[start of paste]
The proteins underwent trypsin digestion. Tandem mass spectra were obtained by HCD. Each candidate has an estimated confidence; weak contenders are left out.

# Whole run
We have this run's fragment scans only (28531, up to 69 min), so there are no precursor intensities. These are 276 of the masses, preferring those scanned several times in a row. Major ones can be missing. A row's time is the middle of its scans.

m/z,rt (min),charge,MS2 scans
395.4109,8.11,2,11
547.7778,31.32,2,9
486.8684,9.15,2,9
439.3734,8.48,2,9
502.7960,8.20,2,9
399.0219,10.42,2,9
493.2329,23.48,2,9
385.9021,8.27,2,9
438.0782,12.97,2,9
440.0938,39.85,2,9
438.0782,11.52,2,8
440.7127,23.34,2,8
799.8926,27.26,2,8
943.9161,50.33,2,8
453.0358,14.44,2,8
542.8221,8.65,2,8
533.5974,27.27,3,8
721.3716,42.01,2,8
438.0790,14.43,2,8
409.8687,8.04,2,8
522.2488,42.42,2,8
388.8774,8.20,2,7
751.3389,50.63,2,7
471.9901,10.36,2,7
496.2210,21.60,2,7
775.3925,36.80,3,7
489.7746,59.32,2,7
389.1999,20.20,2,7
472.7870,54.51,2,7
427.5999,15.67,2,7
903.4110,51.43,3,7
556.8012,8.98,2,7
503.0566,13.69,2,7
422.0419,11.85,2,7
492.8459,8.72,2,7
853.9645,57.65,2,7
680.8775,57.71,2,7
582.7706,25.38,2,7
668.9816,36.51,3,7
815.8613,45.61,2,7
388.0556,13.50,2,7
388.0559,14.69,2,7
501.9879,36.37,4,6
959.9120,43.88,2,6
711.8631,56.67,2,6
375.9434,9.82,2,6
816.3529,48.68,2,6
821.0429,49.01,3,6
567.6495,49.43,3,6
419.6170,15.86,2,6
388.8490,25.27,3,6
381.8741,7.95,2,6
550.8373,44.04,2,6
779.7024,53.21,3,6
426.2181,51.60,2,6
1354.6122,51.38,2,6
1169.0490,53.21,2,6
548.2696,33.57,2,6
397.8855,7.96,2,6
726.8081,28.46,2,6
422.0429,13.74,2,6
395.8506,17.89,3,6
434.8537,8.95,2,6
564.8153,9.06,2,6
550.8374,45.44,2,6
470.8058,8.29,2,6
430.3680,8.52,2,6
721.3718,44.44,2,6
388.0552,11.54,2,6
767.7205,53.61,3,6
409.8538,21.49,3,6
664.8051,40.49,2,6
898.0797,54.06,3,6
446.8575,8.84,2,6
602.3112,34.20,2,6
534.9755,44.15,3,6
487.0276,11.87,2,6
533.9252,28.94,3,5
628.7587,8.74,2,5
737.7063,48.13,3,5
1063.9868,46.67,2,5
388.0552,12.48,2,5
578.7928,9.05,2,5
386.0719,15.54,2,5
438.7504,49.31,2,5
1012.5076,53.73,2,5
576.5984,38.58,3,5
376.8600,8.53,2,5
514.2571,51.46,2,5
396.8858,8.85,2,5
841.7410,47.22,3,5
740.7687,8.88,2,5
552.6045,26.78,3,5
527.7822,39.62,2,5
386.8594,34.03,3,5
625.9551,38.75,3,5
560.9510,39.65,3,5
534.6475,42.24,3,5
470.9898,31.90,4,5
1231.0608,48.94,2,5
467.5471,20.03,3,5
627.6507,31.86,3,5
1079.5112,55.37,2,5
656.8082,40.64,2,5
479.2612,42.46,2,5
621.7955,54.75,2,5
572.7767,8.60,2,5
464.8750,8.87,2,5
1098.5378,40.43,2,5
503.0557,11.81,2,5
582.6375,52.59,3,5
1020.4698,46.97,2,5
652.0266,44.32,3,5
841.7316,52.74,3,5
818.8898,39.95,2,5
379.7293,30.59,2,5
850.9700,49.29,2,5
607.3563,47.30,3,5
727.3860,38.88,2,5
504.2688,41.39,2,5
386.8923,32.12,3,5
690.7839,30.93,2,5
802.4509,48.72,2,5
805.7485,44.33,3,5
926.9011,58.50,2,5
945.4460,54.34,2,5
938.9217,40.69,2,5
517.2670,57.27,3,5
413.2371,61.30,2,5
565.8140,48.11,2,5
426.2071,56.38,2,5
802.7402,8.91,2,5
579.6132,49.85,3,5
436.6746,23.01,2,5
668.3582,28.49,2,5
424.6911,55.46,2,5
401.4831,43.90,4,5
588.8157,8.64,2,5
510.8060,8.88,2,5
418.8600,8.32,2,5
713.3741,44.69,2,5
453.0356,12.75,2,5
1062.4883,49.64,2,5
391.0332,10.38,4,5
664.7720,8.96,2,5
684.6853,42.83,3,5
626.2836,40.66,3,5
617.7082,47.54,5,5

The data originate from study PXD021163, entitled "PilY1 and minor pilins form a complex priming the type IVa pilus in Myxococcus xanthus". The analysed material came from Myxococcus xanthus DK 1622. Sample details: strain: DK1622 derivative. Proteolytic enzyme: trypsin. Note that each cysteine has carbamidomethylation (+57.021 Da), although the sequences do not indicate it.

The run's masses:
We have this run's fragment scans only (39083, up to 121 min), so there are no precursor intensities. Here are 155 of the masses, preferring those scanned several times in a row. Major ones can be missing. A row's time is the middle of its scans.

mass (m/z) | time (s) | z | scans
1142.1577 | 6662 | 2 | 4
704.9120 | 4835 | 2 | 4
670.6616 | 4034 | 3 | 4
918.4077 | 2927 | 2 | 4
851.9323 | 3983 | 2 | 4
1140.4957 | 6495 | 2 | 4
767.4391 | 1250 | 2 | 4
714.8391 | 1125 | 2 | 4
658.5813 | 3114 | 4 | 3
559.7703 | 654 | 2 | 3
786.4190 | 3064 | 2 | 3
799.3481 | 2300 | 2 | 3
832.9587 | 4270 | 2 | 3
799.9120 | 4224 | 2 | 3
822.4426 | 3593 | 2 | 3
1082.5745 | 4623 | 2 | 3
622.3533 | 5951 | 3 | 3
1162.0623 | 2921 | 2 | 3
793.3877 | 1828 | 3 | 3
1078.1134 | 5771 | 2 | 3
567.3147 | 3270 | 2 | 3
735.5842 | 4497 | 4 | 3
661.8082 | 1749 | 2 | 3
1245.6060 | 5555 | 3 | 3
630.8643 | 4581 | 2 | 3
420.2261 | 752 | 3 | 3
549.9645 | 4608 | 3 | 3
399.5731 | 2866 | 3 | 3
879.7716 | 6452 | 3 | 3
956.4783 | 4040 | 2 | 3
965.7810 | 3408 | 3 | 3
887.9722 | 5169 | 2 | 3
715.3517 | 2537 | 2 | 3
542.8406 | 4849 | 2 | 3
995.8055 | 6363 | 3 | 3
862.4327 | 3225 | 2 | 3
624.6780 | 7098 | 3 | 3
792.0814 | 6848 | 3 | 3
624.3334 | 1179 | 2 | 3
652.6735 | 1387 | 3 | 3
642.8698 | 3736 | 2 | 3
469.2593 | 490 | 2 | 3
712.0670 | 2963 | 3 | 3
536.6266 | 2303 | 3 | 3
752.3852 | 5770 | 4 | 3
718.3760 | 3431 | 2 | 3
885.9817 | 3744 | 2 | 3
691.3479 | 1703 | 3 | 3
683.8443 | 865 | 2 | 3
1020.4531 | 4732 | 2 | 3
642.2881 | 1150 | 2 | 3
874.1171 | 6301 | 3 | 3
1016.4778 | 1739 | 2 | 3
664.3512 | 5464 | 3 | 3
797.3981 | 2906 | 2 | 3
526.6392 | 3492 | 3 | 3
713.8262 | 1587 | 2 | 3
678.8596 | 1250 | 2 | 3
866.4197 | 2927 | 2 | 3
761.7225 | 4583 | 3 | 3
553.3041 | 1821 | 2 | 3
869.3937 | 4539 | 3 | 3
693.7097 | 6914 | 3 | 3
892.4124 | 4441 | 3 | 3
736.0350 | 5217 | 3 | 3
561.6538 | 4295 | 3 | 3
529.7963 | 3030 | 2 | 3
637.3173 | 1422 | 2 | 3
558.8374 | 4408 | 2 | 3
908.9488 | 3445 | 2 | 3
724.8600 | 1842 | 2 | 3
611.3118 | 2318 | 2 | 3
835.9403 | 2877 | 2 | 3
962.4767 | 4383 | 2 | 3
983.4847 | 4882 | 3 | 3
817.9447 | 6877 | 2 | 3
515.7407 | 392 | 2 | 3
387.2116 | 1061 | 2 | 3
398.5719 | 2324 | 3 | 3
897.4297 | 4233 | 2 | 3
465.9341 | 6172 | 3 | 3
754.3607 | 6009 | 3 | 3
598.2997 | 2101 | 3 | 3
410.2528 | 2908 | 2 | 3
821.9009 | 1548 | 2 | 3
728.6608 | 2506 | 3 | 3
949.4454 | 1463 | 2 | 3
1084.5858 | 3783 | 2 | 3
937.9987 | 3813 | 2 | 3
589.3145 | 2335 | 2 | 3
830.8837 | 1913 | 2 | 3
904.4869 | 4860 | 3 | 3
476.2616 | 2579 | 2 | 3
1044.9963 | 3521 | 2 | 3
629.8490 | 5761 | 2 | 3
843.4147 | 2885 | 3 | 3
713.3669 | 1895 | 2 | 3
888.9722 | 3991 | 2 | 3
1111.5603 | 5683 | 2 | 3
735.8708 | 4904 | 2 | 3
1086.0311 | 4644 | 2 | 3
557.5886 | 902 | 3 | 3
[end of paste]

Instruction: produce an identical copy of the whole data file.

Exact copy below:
The proteins underwent trypsin digestion. Tandem mass spectra were obtained by HCD. Each candidate has an estimated confidence; weak contenders are left out.

# Whole run
We have this run's fragment scans only (28531, up to 69 min), so there are no precursor intensities. These are 276 of the masses, preferring those scanned several times in a row. Major ones can be missing. A row's time is the middle of its scans.

m/z,rt (min),charge,MS2 scans
395.4109,8.11,2,11
547.7778,31.32,2,9
486.8684,9.15,2,9
439.3734,8.48,2,9
502.7960,8.20,2,9
399.0219,10.42,2,9
493.2329,23.48,2,9
385.9021,8.27,2,9
438.0782,12.97,2,9
440.0938,39.85,2,9
438.0782,11.52,2,8
440.7127,23.34,2,8
799.8926,27.26,2,8
943.9161,50.33,2,8
453.0358,14.44,2,8
542.8221,8.65,2,8
533.5974,27.27,3,8
721.3716,42.01,2,8
438.0790,14.43,2,8
409.8687,8.04,2,8
522.2488,42.42,2,8
388.8774,8.20,2,7
751.3389,50.63,2,7
471.9901,10.36,2,7
496.2210,21.60,2,7
775.3925,36.80,3,7
489.7746,59.32,2,7
389.1999,20.20,2,7
472.7870,54.51,2,7
427.5999,15.67,2,7
903.4110,51.43,3,7
556.8012,8.98,2,7
503.0566,13.69,2,7
422.0419,11.85,2,7
492.8459,8.72,2,7
853.9645,57.65,2,7
680.8775,57.71,2,7
582.7706,25.38,2,7
668.9816,36.51,3,7
815.8613,45.61,2,7
388.0556,13.50,2,7
388.0559,14.69,2,7
501.9879,36.37,4,6
959.9120,43.88,2,6
711.8631,56.67,2,6
375.9434,9.82,2,6
816.3529,48.68,2,6
821.0429,49.01,3,6
567.6495,49.43,3,6
419.6170,15.86,2,6
388.8490,25.27,3,6
381.8741,7.95,2,6
550.8373,44.04,2,6
779.7024,53.21,3,6
426.2181,51.60,2,6
1354.6122,51.38,2,6
1169.0490,53.21,2,6
548.2696,33.57,2,6
397.8855,7.96,2,6
726.8081,28.46,2,6
422.0429,13.74,2,6
395.8506,17.89,3,6
434.8537,8.95,2,6
564.8153,9.06,2,6
550.8374,45.44,2,6
470.8058,8.29,2,6
430.3680,8.52,2,6
721.3718,44.44,2,6
388.0552,11.54,2,6
767.7205,53.61,3,6
409.8538,21.49,3,6
664.8051,40.49,2,6
898.0797,54.06,3,6
446.8575,8.84,2,6
602.3112,34.20,2,6
534.9755,44.15,3,6
487.0276,11.87,2,6
533.9252,28.94,3,5
628.7587,8.74,2,5
737.7063,48.13,3,5
1063.9868,46.67,2,5
388.0552,12.48,2,5
578.7928,9.05,2,5
386.0719,15.54,2,5
438.7504,49.31,2,5
1012.5076,53.73,2,5
576.5984,38.58,3,5
376.8600,8.53,2,5
514.2571,51.46,2,5
396.8858,8.85,2,5
841.7410,47.22,3,5
740.7687,8.88,2,5
552.6045,26.78,3,5
527.7822,39.62,2,5
386.8594,34.03,3,5
625.9551,38.75,3,5
560.9510,39.65,3,5
534.6475,42.24,3,5
470.9898,31.90,4,5
1231.0608,48.94,2,5
467.5471,20.03,3,5
627.6507,31.86,3,5
1079.5112,55.37,2,5
656.8082,40.64,2,5
479.2612,42.46,2,5
621.7955,54.75,2,5
572.7767,8.60,2,5
464.8750,8.87,2,5
1098.5378,40.43,2,5
503.0557,11.81,2,5
582.6375,52.59,3,5
1020.4698,46.97,2,5
652.0266,44.32,3,5
841.7316,52.74,3,5
818.8898,39.95,2,5
379.7293,30.59,2,5
850.9700,49.29,2,5
607.3563,47.30,3,5
727.3860,38.88,2,5
504.2688,41.39,2,5
386.8923,32.12,3,5
690.7839,30.93,2,5
802.4509,48.72,2,5
805.7485,44.33,3,5
926.9011,58.50,2,5
945.4460,54.34,2,5
938.9217,40.69,2,5
517.2670,57.27,3,5
413.2371,61.30,2,5
565.8140,48.11,2,5
426.2071,56.38,2,5
802.7402,8.91,2,5
579.6132,49.85,3,5
436.6746,23.01,2,5
668.3582,28.49,2,5
424.6911,55.46,2,5
401.4831,43.90,4,5
588.8157,8.64,2,5
510.8060,8.88,2,5
418.8600,8.32,2,5
713.3741,44.69,2,5
453.0356,12.75,2,5
1062.4883,49.64,2,5
391.0332,10.38,4,5
664.7720,8.96,2,5
684.6853,42.83,3,5
626.2836,40.66,3,5
617.7082,47.54,5,5

The data originate from study PXD021163, entitled "PilY1 and minor pilins form a complex priming the type IVa pilus in Myxococcus xanthus". The analysed material came from Myxococcus xanthus DK 1622. Sample details: strain: DK1622 derivative. Proteolytic enzyme: trypsin. Note that each cysteine has carbamidomethylation (+57.021 Da), although the sequences do not indicate it.

The run's masses:
We have this run's fragment scans only (39083, up to 121 min), so there are no precursor intensities. Here are 155 of the masses, preferring those scanned several times in a row. Major ones can be missing. A row's time is the middle of its scans.

mass (m/z) | time (s) | z | scans
1142.1577 | 6662 | 2 | 4
704.9120 | 4835 | 2 | 4
670.6616 | 4034 | 3 | 4
918.4077 | 2927 | 2 | 4
851.9323 | 3983 | 2 | 4
1140.4957 | 6495 | 2 | 4
767.4391 | 1250 | 2 | 4
714.8391 | 1125 | 2 | 4
658.5813 | 3114 | 4 | 3
559.7703 | 654 | 2 | 3
786.4190 | 3064 | 2 | 3
799.3481 | 2300 | 2 | 3
832.9587 | 4270 | 2 | 3
799.9120 | 4224 | 2 | 3
822.4426 | 3593 | 2 | 3
1082.5745 | 4623 | 2 | 3
622.3533 | 5951 | 3 | 3
1162.0623 | 2921 | 2 | 3
793.3877 | 1828 | 3 | 3
1078.1134 | 5771 | 2 | 3
567.3147 | 3270 | 2 | 3
735.5842 | 4497 | 4 | 3
661.8082 | 1749 | 2 | 3
1245.6060 | 5555 | 3 | 3
630.8643 | 4581 | 2 | 3
420.2261 | 752 | 3 | 3
549.9645 | 4608 | 3 | 3
399.5731 | 2866 | 3 | 3
879.7716 | 6452 | 3 | 3
956.4783 | 4040 | 2 | 3
965.7810 | 3408 | 3 | 3
887.9722 | 5169 | 2 | 3
715.3517 | 2537 | 2 | 3
542.8406 | 4849 | 2 | 3
995.8055 | 6363 | 3 | 3
862.4327 | 3225 | 2 | 3
624.6780 | 7098 | 3 | 3
792.0814 | 6848 | 3 | 3
624.3334 | 1179 | 2 | 3
652.6735 | 1387 | 3 | 3
642.8698 | 3736 | 2 | 3
469.2593 | 490 | 2 | 3
712.0670 | 2963 | 3 | 3
536.6266 | 2303 | 3 | 3
752.3852 | 5770 | 4 | 3
718.3760 | 3431 | 2 | 3
885.9817 | 3744 | 2 | 3
691.3479 | 1703 | 3 | 3
683.8443 | 865 | 2 | 3
1020.4531 | 4732 | 2 | 3
642.2881 | 1150 | 2 | 3
874.1171 | 6301 | 3 | 3
1016.4778 | 1739 | 2 | 3
664.3512 | 5464 | 3 | 3
797.3981 | 2906 | 2 | 3
526.6392 | 3492 | 3 | 3
713.8262 | 1587 | 2 | 3
678.8596 | 1250 | 2 | 3
866.4197 | 2927 | 2 | 3
761.7225 | 4583 | 3 | 3
553.3041 | 1821 | 2 | 3
869.3937 | 4539 | 3 | 3
693.7097 | 6914 | 3 | 3
892.4124 | 4441 | 3 | 3
736.0350 | 5217 | 3 | 3
561.6538 | 4295 | 3 | 3
529.7963 | 3030 | 2 | 3
637.3173 | 1422 | 2 | 3
558.8374 | 4408 | 2 | 3
908.9488 | 3445 | 2 | 3
724.8600 | 1842 | 2 | 3
611.3118 | 2318 | 2 | 3
835.9403 | 2877 | 2 | 3
962.4767 | 4383 | 2 | 3
983.4847 | 4882 | 3 | 3
817.9447 | 6877 | 2 | 3
515.7407 | 392 | 2 | 3
387.2116 | 1061 | 2 | 3
398.5719 | 2324 | 3 | 3
897.4297 | 4233 | 2 | 3
465.9341 | 6172 | 3 | 3
754.3607 | 6009 | 3 | 3
598.2997 | 2101 | 3 | 3
410.2528 | 2908 | 2 | 3
821.9009 | 1548 | 2 | 3
728.6608 | 2506 | 3 | 3
949.4454 | 1463 | 2 | 3
1084.5858 | 3783 | 2 | 3
937.9987 | 3813 | 2 | 3
589.3145 | 2335 | 2 | 3
830.8837 | 1913 | 2 | 3
904.4869 | 4860 | 3 | 3
476.2616 | 2579 | 2 | 3
1044.9963 | 3521 | 2 | 3
629.8490 | 5761 | 2 | 3
843.4147 | 2885 | 3 | 3
713.3669 | 1895 | 2 | 3
888.9722 | 3991 | 2 | 3
1111.5603 | 5683 | 2 | 3
735.8708 | 4904 | 2 | 3
1086.0311 | 4644 | 2 | 3
557.5886 | 902 | 3 | 3